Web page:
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The History of Washington, Missouri

Table of Contents



Following the Civil War, Washington entered a long period of prosperity, interrupted but briefly by the General Panic of 1877.  The Washington Savings Bank, which had been organized in 1866, was closed in 1877, because of the failure of the St. Louis banks with which it was affiliated.

 In October of that year, the Bank of Washington was organized, with F. Hendrich, L. Wattenberg, F. W. Stumpe, John B. Busch and J. D. Hibbeler, directors.  The growth of the city was also facilitated by active building and loan associations.  The first association was organized in 1871, with H. H. Beinke as president, F. W. Stumpe, secretary, and L. Wattenberg, treasurer.

All manner of things were manufactured in Washington during these years, including such articles as apple peelers, twine shears, kitchen utensils, toilet soap, matches and rope.  The little wagon shop and foundry were busy, and Busch's "Washington Brewery" was manufacturing about 3,000 kegs of beer a year.  Sewer pipes, tiles, inkwells and other products were made by Bayer and Burch, and by the Washington Clay Products company.  Busch and Walters operated the Washington Tannery; August Steinhaus manufactured barrels ; the 0. H. Guether and Company, horse collars; Julius Welhelmi, wood products, and George Bergner and Company, guns.

Shoes were made by the Abkemeyers, and by John L. Hake a few years later, who by 1884 had fifteen employees and in 1886 was using steam for power.

Many of these factories were short-lived, and most of them produced for local consumption.  Two industries established during this period, however, were to achieve international fame—the Schwartzer Zither factory, and the Missouri Meerschaum company. 

The Zither Factory was founded by Franz Schwartzer, a young Austrian who emigrated to America in 1864.  While living in Austria, he had become interested in the zither, and had made notable improvements over instruments then in use.  He began manufacturing this improved concert zither in Washington in 1866.  They were made entirely by hand and of the finest woods. The work of the Schwartzer craftsmen was famous, and by 1888 more than 3,000 of their instruments were owned by music lovers all over the world.

The originator of the present day corncob pipe factory van Henry Tibbe, who came to Missouri from Holland in 1869, and opened a small woodworking shop.  Mr. Tibbe and his friend. Apothecary Ludwig Muench, discovered that corncob pipes could be given a smooth surface by using plaster of paris for a filler.

Henry Tibbe and his son, Anton A. Tibbe, began to manufacture these pipes in 1872. A few years later their process was patented, and a steam engine purchased.  George H. Kahmann became a partner in 1879, and secured a nation-wide outlet for the pipes through Hirschl and Bendheim, St. Louis Jobbers.  Thus began the mass production of corncob pipes.  The company was incorporated, "and adopted the name, “The Missouri Meerschaum company."  E. H. Otto has been head of this firm for many years.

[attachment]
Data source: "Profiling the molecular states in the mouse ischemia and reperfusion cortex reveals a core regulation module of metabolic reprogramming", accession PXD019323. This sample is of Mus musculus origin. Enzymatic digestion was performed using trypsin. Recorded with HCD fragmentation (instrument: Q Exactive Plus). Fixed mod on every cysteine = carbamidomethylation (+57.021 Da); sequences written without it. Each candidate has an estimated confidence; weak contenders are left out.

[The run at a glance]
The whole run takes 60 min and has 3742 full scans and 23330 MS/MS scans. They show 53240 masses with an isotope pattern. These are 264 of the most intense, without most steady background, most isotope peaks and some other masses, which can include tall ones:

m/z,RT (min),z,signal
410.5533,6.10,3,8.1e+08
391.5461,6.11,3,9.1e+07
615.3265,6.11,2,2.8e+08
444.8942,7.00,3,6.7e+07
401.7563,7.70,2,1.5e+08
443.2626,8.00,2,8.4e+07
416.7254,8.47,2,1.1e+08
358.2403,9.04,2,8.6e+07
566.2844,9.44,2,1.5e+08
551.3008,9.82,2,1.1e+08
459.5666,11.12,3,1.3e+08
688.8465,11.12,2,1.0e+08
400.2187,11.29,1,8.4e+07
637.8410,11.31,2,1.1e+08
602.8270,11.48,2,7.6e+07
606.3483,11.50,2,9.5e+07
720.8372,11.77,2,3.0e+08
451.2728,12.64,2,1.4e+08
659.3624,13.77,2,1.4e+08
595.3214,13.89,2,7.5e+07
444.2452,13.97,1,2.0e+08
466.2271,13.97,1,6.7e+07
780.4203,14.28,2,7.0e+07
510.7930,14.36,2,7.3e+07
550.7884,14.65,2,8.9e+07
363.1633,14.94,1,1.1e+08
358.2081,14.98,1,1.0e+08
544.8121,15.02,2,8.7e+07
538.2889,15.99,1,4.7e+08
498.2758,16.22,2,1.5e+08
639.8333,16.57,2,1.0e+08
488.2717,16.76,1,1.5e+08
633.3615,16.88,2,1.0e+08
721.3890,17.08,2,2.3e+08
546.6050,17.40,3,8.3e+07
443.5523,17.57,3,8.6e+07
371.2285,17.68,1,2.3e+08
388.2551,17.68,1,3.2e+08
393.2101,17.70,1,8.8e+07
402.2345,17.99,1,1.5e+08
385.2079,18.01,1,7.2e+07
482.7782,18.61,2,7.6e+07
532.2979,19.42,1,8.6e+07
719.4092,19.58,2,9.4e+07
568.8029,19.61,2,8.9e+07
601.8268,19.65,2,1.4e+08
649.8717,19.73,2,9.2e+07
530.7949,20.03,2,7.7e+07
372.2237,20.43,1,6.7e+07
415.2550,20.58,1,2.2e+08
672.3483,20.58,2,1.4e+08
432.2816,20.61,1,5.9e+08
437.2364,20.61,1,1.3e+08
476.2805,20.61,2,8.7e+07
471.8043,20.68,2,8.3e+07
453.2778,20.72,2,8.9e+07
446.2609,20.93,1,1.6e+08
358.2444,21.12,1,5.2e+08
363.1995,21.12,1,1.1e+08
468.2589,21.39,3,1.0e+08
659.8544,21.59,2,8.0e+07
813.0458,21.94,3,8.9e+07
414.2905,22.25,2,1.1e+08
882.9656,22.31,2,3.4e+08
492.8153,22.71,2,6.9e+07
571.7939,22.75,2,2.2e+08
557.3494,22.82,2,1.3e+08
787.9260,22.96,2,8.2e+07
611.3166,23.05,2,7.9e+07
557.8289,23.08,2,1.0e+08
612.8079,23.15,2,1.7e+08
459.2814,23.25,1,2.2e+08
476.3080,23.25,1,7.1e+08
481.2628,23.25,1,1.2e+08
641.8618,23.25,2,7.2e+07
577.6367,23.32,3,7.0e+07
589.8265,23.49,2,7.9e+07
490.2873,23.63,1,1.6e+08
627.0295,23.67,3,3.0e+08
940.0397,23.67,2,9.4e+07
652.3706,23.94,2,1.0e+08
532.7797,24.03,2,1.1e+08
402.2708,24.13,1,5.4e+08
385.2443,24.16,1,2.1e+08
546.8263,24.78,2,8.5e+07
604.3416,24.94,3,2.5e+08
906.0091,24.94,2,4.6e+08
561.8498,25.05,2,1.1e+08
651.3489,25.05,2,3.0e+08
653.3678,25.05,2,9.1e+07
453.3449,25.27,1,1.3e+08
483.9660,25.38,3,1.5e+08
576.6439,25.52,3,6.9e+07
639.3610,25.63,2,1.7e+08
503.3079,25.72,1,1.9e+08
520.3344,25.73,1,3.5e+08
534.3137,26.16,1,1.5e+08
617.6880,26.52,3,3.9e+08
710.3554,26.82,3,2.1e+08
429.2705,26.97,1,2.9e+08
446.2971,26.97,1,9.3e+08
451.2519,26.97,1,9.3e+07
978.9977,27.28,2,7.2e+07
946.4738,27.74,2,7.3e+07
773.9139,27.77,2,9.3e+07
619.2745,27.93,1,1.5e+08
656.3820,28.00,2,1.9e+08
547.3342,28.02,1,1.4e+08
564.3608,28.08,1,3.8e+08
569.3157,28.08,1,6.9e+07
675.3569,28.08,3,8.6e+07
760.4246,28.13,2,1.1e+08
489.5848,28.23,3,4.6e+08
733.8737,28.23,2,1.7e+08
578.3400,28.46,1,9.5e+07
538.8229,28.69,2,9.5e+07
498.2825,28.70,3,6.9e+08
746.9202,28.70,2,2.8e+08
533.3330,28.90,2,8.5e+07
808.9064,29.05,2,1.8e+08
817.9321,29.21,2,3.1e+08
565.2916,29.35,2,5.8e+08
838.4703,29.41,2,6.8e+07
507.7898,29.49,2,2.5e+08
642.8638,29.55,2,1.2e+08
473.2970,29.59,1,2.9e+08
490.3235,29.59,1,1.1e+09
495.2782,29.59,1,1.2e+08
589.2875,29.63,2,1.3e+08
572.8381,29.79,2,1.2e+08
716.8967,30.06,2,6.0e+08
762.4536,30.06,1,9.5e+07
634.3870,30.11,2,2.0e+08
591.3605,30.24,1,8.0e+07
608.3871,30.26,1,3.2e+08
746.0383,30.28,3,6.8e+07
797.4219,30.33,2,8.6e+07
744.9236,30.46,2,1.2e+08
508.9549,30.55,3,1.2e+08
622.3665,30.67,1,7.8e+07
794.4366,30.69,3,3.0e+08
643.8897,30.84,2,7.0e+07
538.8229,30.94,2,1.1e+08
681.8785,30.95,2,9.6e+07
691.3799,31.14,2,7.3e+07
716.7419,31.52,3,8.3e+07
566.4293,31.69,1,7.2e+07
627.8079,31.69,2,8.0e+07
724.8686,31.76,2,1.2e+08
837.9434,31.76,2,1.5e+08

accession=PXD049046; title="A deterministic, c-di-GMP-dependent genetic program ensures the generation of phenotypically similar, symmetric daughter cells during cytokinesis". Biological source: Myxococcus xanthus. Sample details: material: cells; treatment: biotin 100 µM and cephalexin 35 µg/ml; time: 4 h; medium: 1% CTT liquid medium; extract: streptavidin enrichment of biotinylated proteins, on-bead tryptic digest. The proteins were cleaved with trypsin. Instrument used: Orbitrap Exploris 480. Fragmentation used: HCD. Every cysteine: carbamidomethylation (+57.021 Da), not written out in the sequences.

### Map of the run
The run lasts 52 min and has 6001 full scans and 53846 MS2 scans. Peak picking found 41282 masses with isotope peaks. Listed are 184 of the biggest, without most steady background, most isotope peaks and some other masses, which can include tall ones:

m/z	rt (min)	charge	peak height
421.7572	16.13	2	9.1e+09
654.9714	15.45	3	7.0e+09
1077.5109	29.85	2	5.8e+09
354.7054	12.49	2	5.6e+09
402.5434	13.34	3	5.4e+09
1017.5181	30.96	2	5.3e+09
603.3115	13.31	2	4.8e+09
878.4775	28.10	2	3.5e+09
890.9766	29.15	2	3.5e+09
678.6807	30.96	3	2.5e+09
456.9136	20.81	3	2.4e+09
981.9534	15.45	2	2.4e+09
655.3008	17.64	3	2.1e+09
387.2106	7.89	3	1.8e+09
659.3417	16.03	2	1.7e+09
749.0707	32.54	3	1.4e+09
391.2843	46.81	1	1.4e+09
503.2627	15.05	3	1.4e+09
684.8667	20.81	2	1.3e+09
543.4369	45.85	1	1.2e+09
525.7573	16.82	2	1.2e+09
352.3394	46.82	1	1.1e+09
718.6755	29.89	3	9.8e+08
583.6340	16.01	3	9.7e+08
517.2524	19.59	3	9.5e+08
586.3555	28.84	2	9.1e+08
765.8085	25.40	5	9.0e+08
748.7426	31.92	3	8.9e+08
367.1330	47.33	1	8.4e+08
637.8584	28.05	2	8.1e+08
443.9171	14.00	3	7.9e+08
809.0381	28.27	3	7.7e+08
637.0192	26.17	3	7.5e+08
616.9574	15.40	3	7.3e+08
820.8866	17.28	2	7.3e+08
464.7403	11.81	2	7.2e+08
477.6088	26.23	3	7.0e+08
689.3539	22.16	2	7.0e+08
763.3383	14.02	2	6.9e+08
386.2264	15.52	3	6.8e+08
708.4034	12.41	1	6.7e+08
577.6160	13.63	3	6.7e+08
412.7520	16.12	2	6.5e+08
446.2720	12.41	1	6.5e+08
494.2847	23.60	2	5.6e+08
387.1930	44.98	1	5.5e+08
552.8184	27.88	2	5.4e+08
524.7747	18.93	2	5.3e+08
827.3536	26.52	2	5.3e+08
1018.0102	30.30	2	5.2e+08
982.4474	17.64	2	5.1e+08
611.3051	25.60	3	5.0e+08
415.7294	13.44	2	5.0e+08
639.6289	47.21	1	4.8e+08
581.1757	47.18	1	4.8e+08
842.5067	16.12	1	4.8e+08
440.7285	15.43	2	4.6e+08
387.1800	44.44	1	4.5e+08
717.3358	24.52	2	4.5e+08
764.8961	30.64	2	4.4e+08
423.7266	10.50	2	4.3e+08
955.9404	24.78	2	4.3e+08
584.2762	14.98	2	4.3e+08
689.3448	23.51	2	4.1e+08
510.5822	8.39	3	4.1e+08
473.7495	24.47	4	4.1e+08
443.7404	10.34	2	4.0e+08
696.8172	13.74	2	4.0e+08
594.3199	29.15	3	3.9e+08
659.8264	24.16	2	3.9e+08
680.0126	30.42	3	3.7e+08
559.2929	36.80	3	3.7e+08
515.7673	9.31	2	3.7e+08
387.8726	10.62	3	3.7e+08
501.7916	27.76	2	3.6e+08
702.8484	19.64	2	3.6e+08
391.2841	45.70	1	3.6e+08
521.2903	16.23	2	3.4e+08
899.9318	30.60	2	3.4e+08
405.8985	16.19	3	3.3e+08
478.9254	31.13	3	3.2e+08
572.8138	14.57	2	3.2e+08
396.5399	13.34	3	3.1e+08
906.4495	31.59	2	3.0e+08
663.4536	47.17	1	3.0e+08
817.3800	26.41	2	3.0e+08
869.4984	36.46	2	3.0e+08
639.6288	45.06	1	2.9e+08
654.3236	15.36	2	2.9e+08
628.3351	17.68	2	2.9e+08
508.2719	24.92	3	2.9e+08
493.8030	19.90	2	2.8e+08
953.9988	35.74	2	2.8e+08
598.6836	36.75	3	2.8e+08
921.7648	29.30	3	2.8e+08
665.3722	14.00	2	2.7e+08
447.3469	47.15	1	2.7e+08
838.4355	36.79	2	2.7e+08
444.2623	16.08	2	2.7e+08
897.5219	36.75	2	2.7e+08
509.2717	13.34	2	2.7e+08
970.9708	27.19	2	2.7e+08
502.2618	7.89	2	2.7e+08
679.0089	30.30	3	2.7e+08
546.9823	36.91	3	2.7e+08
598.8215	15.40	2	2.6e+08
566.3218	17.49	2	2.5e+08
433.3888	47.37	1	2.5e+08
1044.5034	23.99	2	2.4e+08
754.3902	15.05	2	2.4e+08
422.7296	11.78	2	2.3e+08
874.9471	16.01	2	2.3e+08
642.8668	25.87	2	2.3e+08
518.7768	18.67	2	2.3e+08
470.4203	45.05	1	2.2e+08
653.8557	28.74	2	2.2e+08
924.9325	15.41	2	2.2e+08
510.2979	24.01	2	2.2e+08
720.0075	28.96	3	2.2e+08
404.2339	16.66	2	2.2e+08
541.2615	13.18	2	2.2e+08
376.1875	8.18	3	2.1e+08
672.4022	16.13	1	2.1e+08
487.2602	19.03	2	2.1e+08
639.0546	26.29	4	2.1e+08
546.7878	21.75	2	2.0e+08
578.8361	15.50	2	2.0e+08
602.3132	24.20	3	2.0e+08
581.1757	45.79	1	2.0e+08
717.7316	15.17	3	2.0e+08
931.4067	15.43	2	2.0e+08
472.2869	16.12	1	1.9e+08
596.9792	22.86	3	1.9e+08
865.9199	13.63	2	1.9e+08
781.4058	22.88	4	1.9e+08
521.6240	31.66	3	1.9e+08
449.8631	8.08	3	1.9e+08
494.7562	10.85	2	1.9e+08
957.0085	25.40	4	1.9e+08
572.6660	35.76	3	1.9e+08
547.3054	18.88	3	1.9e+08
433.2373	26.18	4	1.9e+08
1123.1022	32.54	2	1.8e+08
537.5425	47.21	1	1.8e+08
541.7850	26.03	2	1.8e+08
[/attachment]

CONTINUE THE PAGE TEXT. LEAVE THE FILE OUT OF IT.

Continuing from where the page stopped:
After the patent expired, Hirschl and Bendheim opened a pipe factory in Washington.  Another, started by J. L. Calvin, was moved to Boonville after some years.  Others were absorbed by the Missouri Meerschaum company.

Although factories were numerous in the seventies and eighties, the total payroll was not large.  The town's growth and prosperity were due to a strategic location on the river and railroad.  Farmers within a radius of thirty or forty miles brought their produce toWashington and made their purchases at local stores.

Gert Goebel tells of the enormous quantities of wheat and the thousands of hogs brought to Washington by ferry, remarking that at certain seasons the roads from the south and west were lined with teams and wagons.  The ferry, the May Bryan, had a capacity of twenty-four teams and wagons, and plied busily across the Missouri to North Washington.  There were two large hotels at this time, and Main and Jefferson streets were lined with small inns and boarding houses, built to accommodate the shoppers.

There were three large mills, John F. Schwegmann's, Henry Sulltrop's, and the Henry C. Thias Grain and Produce company.  The earliest pork packing plant was C. H. Kahmann's; the largest  was operated by Gerhard Tod; others were operated by the Schake Brothers and Gast and Nierdick.

The farmers of Franklin and Warren counties were very prosperous at this time, and it was truly a "Golden Era" for the Washington merchants.

Among the earliest of these prosperous general stores were those of John F. Mense, Henry Wellenkamp and William Tiemann.  Others were established by Henry Eitzen and C. and W. Gallenkamp in 1854, and Christopher Kahmann in 1857. John D. Grothaus, Franz Lange and John D. Hibbeler also operated stores prior to the Civil War.

Shortly after the war Heining and Son, Spaunhorst and Bueker and the John G. Droege Mercantile company were established; in the next decade the Peter Grafrath and Fred J. Mauntel stores were opened. The pioneer Krueger and Reichard firms were still in existence.  Other prosperous concerns were the drug store founded by Ludwig Muench in 1850, the William Otto Furniture company, established in 1861; Horn and Bleckmann in 1865; and the Joseph H. Schmidt Jewelry store, in 1878.